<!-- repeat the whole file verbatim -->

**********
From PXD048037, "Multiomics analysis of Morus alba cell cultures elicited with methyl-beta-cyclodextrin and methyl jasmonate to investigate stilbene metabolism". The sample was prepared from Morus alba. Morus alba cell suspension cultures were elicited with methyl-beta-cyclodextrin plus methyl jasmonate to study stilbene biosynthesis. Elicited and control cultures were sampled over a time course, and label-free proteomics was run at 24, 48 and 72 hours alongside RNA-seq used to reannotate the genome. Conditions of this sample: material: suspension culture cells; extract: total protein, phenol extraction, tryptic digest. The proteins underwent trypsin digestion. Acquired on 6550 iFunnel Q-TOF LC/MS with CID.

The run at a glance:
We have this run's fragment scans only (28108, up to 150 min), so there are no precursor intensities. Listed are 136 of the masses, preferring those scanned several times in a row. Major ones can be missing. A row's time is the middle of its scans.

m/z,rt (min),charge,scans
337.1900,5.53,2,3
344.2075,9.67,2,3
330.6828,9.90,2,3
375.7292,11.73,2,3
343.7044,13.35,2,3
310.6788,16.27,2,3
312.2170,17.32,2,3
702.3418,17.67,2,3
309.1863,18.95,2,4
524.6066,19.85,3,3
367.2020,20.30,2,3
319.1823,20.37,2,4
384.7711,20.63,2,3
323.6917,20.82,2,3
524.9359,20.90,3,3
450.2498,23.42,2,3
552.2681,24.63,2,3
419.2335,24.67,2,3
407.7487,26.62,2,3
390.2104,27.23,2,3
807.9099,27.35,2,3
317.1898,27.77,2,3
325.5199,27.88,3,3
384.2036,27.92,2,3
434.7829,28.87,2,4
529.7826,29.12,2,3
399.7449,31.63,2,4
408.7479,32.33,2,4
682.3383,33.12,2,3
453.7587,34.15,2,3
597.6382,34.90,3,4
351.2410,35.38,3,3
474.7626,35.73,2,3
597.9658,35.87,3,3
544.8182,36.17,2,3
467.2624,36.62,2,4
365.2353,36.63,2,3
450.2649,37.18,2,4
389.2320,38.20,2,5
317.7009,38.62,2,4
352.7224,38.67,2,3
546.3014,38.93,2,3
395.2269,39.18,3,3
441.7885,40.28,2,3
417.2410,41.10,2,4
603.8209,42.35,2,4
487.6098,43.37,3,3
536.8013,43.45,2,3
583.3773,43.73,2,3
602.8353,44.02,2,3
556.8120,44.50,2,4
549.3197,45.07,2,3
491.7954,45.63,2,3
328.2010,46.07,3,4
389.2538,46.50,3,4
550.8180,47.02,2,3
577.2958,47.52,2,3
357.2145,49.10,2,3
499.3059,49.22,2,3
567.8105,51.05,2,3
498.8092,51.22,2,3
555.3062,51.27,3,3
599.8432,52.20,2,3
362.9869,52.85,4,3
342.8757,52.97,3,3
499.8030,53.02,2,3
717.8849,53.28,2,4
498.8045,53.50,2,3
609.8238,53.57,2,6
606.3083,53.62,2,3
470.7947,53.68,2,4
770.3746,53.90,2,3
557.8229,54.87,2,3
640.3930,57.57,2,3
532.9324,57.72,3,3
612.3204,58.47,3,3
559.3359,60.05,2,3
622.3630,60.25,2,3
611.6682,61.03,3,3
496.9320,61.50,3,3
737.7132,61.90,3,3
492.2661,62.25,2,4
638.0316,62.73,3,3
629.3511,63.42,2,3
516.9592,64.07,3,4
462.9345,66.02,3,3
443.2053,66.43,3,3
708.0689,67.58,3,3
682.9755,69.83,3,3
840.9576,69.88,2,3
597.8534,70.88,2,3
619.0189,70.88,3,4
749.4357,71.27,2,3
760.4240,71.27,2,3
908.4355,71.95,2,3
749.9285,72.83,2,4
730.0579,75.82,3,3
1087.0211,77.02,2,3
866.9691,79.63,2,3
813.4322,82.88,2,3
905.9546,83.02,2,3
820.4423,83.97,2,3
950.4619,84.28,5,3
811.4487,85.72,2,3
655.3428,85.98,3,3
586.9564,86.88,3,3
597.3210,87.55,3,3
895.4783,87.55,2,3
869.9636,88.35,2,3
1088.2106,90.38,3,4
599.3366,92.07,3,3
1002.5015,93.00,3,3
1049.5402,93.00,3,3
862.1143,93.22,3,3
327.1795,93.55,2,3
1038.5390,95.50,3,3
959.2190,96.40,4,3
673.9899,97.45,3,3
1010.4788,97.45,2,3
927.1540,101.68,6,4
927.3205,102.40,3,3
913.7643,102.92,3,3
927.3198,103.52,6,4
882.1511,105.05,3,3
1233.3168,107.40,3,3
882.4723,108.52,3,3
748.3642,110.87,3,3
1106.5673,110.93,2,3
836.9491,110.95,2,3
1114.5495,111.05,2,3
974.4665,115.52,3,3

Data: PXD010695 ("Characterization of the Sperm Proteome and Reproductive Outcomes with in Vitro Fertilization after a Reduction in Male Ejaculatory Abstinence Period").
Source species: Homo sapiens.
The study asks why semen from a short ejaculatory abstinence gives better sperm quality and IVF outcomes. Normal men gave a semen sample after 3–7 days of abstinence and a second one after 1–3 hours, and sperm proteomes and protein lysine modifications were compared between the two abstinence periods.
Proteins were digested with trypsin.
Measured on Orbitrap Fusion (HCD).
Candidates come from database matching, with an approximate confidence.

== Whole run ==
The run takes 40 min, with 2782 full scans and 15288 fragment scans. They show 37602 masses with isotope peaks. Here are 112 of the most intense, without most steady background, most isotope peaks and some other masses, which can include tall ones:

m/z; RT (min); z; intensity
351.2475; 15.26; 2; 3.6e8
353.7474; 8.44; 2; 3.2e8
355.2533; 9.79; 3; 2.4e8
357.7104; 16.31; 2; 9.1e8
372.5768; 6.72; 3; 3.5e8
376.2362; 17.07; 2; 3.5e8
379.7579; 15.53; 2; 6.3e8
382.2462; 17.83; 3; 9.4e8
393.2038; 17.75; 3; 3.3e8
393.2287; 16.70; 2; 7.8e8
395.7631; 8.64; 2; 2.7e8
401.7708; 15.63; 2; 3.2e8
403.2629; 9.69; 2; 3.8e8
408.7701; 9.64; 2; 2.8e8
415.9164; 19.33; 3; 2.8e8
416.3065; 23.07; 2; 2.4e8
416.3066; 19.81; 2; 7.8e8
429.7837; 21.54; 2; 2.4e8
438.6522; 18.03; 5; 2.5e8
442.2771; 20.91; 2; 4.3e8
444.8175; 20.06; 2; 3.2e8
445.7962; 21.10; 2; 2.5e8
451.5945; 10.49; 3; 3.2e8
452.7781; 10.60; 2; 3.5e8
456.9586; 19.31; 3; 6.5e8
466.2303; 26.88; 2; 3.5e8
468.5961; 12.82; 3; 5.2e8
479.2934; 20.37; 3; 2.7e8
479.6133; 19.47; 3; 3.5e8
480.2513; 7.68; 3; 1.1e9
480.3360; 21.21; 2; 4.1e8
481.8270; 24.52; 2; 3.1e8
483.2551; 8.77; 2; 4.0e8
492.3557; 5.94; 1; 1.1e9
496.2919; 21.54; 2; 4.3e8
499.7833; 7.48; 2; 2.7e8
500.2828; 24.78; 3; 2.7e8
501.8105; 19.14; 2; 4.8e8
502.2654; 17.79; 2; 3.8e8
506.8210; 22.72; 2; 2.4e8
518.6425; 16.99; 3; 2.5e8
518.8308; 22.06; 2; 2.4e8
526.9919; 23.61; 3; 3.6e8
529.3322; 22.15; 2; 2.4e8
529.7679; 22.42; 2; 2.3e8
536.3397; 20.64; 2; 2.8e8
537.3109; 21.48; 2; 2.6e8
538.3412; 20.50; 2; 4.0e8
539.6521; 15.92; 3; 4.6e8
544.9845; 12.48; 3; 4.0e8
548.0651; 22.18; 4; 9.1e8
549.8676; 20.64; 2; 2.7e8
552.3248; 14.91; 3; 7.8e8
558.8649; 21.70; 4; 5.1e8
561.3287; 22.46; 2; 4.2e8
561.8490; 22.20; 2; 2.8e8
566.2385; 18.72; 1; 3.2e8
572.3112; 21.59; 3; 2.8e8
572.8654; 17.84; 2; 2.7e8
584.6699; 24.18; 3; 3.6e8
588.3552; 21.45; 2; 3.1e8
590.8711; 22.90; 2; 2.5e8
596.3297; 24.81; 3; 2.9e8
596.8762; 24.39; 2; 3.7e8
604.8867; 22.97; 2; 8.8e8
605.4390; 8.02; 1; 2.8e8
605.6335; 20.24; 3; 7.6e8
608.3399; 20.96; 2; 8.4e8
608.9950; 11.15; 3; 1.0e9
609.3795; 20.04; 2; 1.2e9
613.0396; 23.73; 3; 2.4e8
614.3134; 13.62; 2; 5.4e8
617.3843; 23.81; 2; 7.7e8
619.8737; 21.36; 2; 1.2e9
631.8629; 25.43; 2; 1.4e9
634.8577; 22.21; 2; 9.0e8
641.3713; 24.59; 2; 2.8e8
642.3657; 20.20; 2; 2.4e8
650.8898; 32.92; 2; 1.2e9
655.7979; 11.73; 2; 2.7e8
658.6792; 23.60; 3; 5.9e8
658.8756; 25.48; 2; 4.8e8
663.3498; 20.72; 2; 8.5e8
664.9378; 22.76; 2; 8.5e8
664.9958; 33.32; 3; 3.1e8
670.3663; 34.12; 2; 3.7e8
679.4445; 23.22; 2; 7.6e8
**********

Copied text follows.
From PXD048037, "Multiomics analysis of Morus alba cell cultures elicited with methyl-beta-cyclodextrin and methyl jasmonate to investigate stilbene metabolism". The sample was prepared from Morus alba. Morus alba cell suspension cultures were elicited with methyl-beta-cyclodextrin plus methyl jasmonate to study stilbene biosynthesis. Elicited and control cultures were sampled over a time course, and label-free proteomics was run at 24, 48 and 72 hours alongside RNA-seq used to reannotate the genome. Conditions of this sample: material: suspension culture cells; extract: total protein, phenol extraction, tryptic digest. The proteins underwent trypsin digestion. Acquired on 6550 iFunnel Q-TOF LC/MS with CID.

The run at a glance:
We have this run's fragment scans only (28108, up to 150 min), so there are no precursor intensities. Listed are 136 of the masses, preferring those scanned several times in a row. Major ones can be missing. A row's time is the middle of its scans.

m/z,rt (min),charge,scans
337.1900,5.53,2,3
344.2075,9.67,2,3
330.6828,9.90,2,3
375.7292,11.73,2,3
343.7044,13.35,2,3
310.6788,16.27,2,3
312.2170,17.32,2,3
702.3418,17.67,2,3
309.1863,18.95,2,4
524.6066,19.85,3,3
367.2020,20.30,2,3
319.1823,20.37,2,4
384.7711,20.63,2,3
323.6917,20.82,2,3
524.9359,20.90,3,3
450.2498,23.42,2,3
552.2681,24.63,2,3
419.2335,24.67,2,3
407.7487,26.62,2,3
390.2104,27.23,2,3
807.9099,27.35,2,3
317.1898,27.77,2,3
325.5199,27.88,3,3
384.2036,27.92,2,3
434.7829,28.87,2,4
529.7826,29.12,2,3
399.7449,31.63,2,4
408.7479,32.33,2,4
682.3383,33.12,2,3
453.7587,34.15,2,3
597.6382,34.90,3,4
351.2410,35.38,3,3
474.7626,35.73,2,3
597.9658,35.87,3,3
544.8182,36.17,2,3
467.2624,36.62,2,4
365.2353,36.63,2,3
450.2649,37.18,2,4
389.2320,38.20,2,5
317.7009,38.62,2,4
352.7224,38.67,2,3
546.3014,38.93,2,3
395.2269,39.18,3,3
441.7885,40.28,2,3
417.2410,41.10,2,4
603.8209,42.35,2,4
487.6098,43.37,3,3
536.8013,43.45,2,3
583.3773,43.73,2,3
602.8353,44.02,2,3
556.8120,44.50,2,4
549.3197,45.07,2,3
491.7954,45.63,2,3
328.2010,46.07,3,4
389.2538,46.50,3,4
550.8180,47.02,2,3
577.2958,47.52,2,3
357.2145,49.10,2,3
499.3059,49.22,2,3
567.8105,51.05,2,3
498.8092,51.22,2,3
555.3062,51.27,3,3
599.8432,52.20,2,3
362.9869,52.85,4,3
342.8757,52.97,3,3
499.8030,53.02,2,3
717.8849,53.28,2,4
498.8045,53.50,2,3
609.8238,53.57,2,6
606.3083,53.62,2,3
470.7947,53.68,2,4
770.3746,53.90,2,3
557.8229,54.87,2,3
640.3930,57.57,2,3
532.9324,57.72,3,3
612.3204,58.47,3,3
559.3359,60.05,2,3
622.3630,60.25,2,3
611.6682,61.03,3,3
496.9320,61.50,3,3
737.7132,61.90,3,3
492.2661,62.25,2,4
638.0316,62.73,3,3
629.3511,63.42,2,3
516.9592,64.07,3,4
462.9345,66.02,3,3
443.2053,66.43,3,3
708.0689,67.58,3,3
682.9755,69.83,3,3
840.9576,69.88,2,3
597.8534,70.88,2,3
619.0189,70.88,3,4
749.4357,71.27,2,3
760.4240,71.27,2,3
908.4355,71.95,2,3
749.9285,72.83,2,4
730.0579,75.82,3,3
1087.0211,77.02,2,3
866.9691,79.63,2,3
813.4322,82.88,2,3
905.9546,83.02,2,3
820.4423,83.97,2,3
950.4619,84.28,5,3
811.4487,85.72,2,3
655.3428,85.98,3,3
586.9564,86.88,3,3
597.3210,87.55,3,3
895.4783,87.55,2,3
869.9636,88.35,2,3
1088.2106,90.38,3,4
599.3366,92.07,3,3
1002.5015,93.00,3,3
1049.5402,93.00,3,3
862.1143,93.22,3,3
327.1795,93.55,2,3
1038.5390,95.50,3,3
959.2190,96.40,4,3
673.9899,97.45,3,3
1010.4788,97.45,2,3
927.1540,101.68,6,4
927.3205,102.40,3,3
913.7643,102.92,3,3
927.3198,103.52,6,4
882.1511,105.05,3,3
1233.3168,107.40,3,3
882.4723,108.52,3,3
748.3642,110.87,3,3
1106.5673,110.93,2,3
836.9491,110.95,2,3
1114.5495,111.05,2,3
974.4665,115.52,3,3

Data: PXD010695 ("Characterization of the Sperm Proteome and Reproductive Outcomes with in Vitro Fertilization after a Reduction in Male Ejaculatory Abstinence Period").
Source species: Homo sapiens.
The study asks why semen from a short ejaculatory abstinence gives better sperm quality and IVF outcomes. Normal men gave a semen sample after 3–7 days of abstinence and a second one after 1–3 hours, and sperm proteomes and protein lysine modifications were compared between the two abstinence periods.
Proteins were digested with trypsin.
Measured on Orbitrap Fusion (HCD).
Candidates come from database matching, with an approximate confidence.

== Whole run ==
The run takes 40 min, with 2782 full scans and 15288 fragment scans. They show 37602 masses with isotope peaks. Here are 112 of the most intense, without most steady background, most isotope peaks and some other masses, which can include tall ones:

m/z; RT (min); z; intensity
351.2475; 15.26; 2; 3.6e8
353.7474; 8.44; 2; 3.2e8
355.2533; 9.79; 3; 2.4e8
357.7104; 16.31; 2; 9.1e8
372.5768; 6.72; 3; 3.5e8
376.2362; 17.07; 2; 3.5e8
379.7579; 15.53; 2; 6.3e8
382.2462; 17.83; 3; 9.4e8
393.2038; 17.75; 3; 3.3e8
393.2287; 16.70; 2; 7.8e8
395.7631; 8.64; 2; 2.7e8
401.7708; 15.63; 2; 3.2e8
403.2629; 9.69; 2; 3.8e8
408.7701; 9.64; 2; 2.8e8
415.9164; 19.33; 3; 2.8e8
416.3065; 23.07; 2; 2.4e8
416.3066; 19.81; 2; 7.8e8
429.7837; 21.54; 2; 2.4e8
438.6522; 18.03; 5; 2.5e8
442.2771; 20.91; 2; 4.3e8
444.8175; 20.06; 2; 3.2e8
445.7962; 21.10; 2; 2.5e8
451.5945; 10.49; 3; 3.2e8
452.7781; 10.60; 2; 3.5e8
456.9586; 19.31; 3; 6.5e8
466.2303; 26.88; 2; 3.5e8
468.5961; 12.82; 3; 5.2e8
479.2934; 20.37; 3; 2.7e8
479.6133; 19.47; 3; 3.5e8
480.2513; 7.68; 3; 1.1e9
480.3360; 21.21; 2; 4.1e8
481.8270; 24.52; 2; 3.1e8
483.2551; 8.77; 2; 4.0e8
492.3557; 5.94; 1; 1.1e9
496.2919; 21.54; 2; 4.3e8
499.7833; 7.48; 2; 2.7e8
500.2828; 24.78; 3; 2.7e8
501.8105; 19.14; 2; 4.8e8
502.2654; 17.79; 2; 3.8e8
506.8210; 22.72; 2; 2.4e8
518.6425; 16.99; 3; 2.5e8
518.8308; 22.06; 2; 2.4e8
526.9919; 23.61; 3; 3.6e8
529.3322; 22.15; 2; 2.4e8
529.7679; 22.42; 2; 2.3e8
536.3397; 20.64; 2; 2.8e8
537.3109; 21.48; 2; 2.6e8
538.3412; 20.50; 2; 4.0e8
539.6521; 15.92; 3; 4.6e8
544.9845; 12.48; 3; 4.0e8
548.0651; 22.18; 4; 9.1e8
549.8676; 20.64; 2; 2.7e8
552.3248; 14.91; 3; 7.8e8
558.8649; 21.70; 4; 5.1e8
561.3287; 22.46; 2; 4.2e8
561.8490; 22.20; 2; 2.8e8
566.2385; 18.72; 1; 3.2e8
572.3112; 21.59; 3; 2.8e8
572.8654; 17.84; 2; 2.7e8
584.6699; 24.18; 3; 3.6e8
588.3552; 21.45; 2; 3.1e8
590.8711; 22.90; 2; 2.5e8
596.3297; 24.81; 3; 2.9e8
596.8762; 24.39; 2; 3.7e8
604.8867; 22.97; 2; 8.8e8
605.4390; 8.02; 1; 2.8e8
605.6335; 20.24; 3; 7.6e8
608.3399; 20.96; 2; 8.4e8
608.9950; 11.15; 3; 1.0e9
609.3795; 20.04; 2; 1.2e9
613.0396; 23.73; 3; 2.4e8
614.3134; 13.62; 2; 5.4e8
617.3843; 23.81; 2; 7.7e8
619.8737; 21.36; 2; 1.2e9
631.8629; 25.43; 2; 1.4e9
634.8577; 22.21; 2; 9.0e8
641.3713; 24.59; 2; 2.8e8
642.3657; 20.20; 2; 2.4e8
650.8898; 32.92; 2; 1.2e9
655.7979; 11.73; 2; 2.7e8
658.6792; 23.60; 3; 5.9e8
658.8756; 25.48; 2; 4.8e8
663.3498; 20.72; 2; 8.5e8
664.9378; 22.76; 2; 8.5e8
664.9958; 33.32; 3; 3.1e8
670.3663; 34.12; 2; 3.7e8
679.4445; 23.22; 2; 7.6e8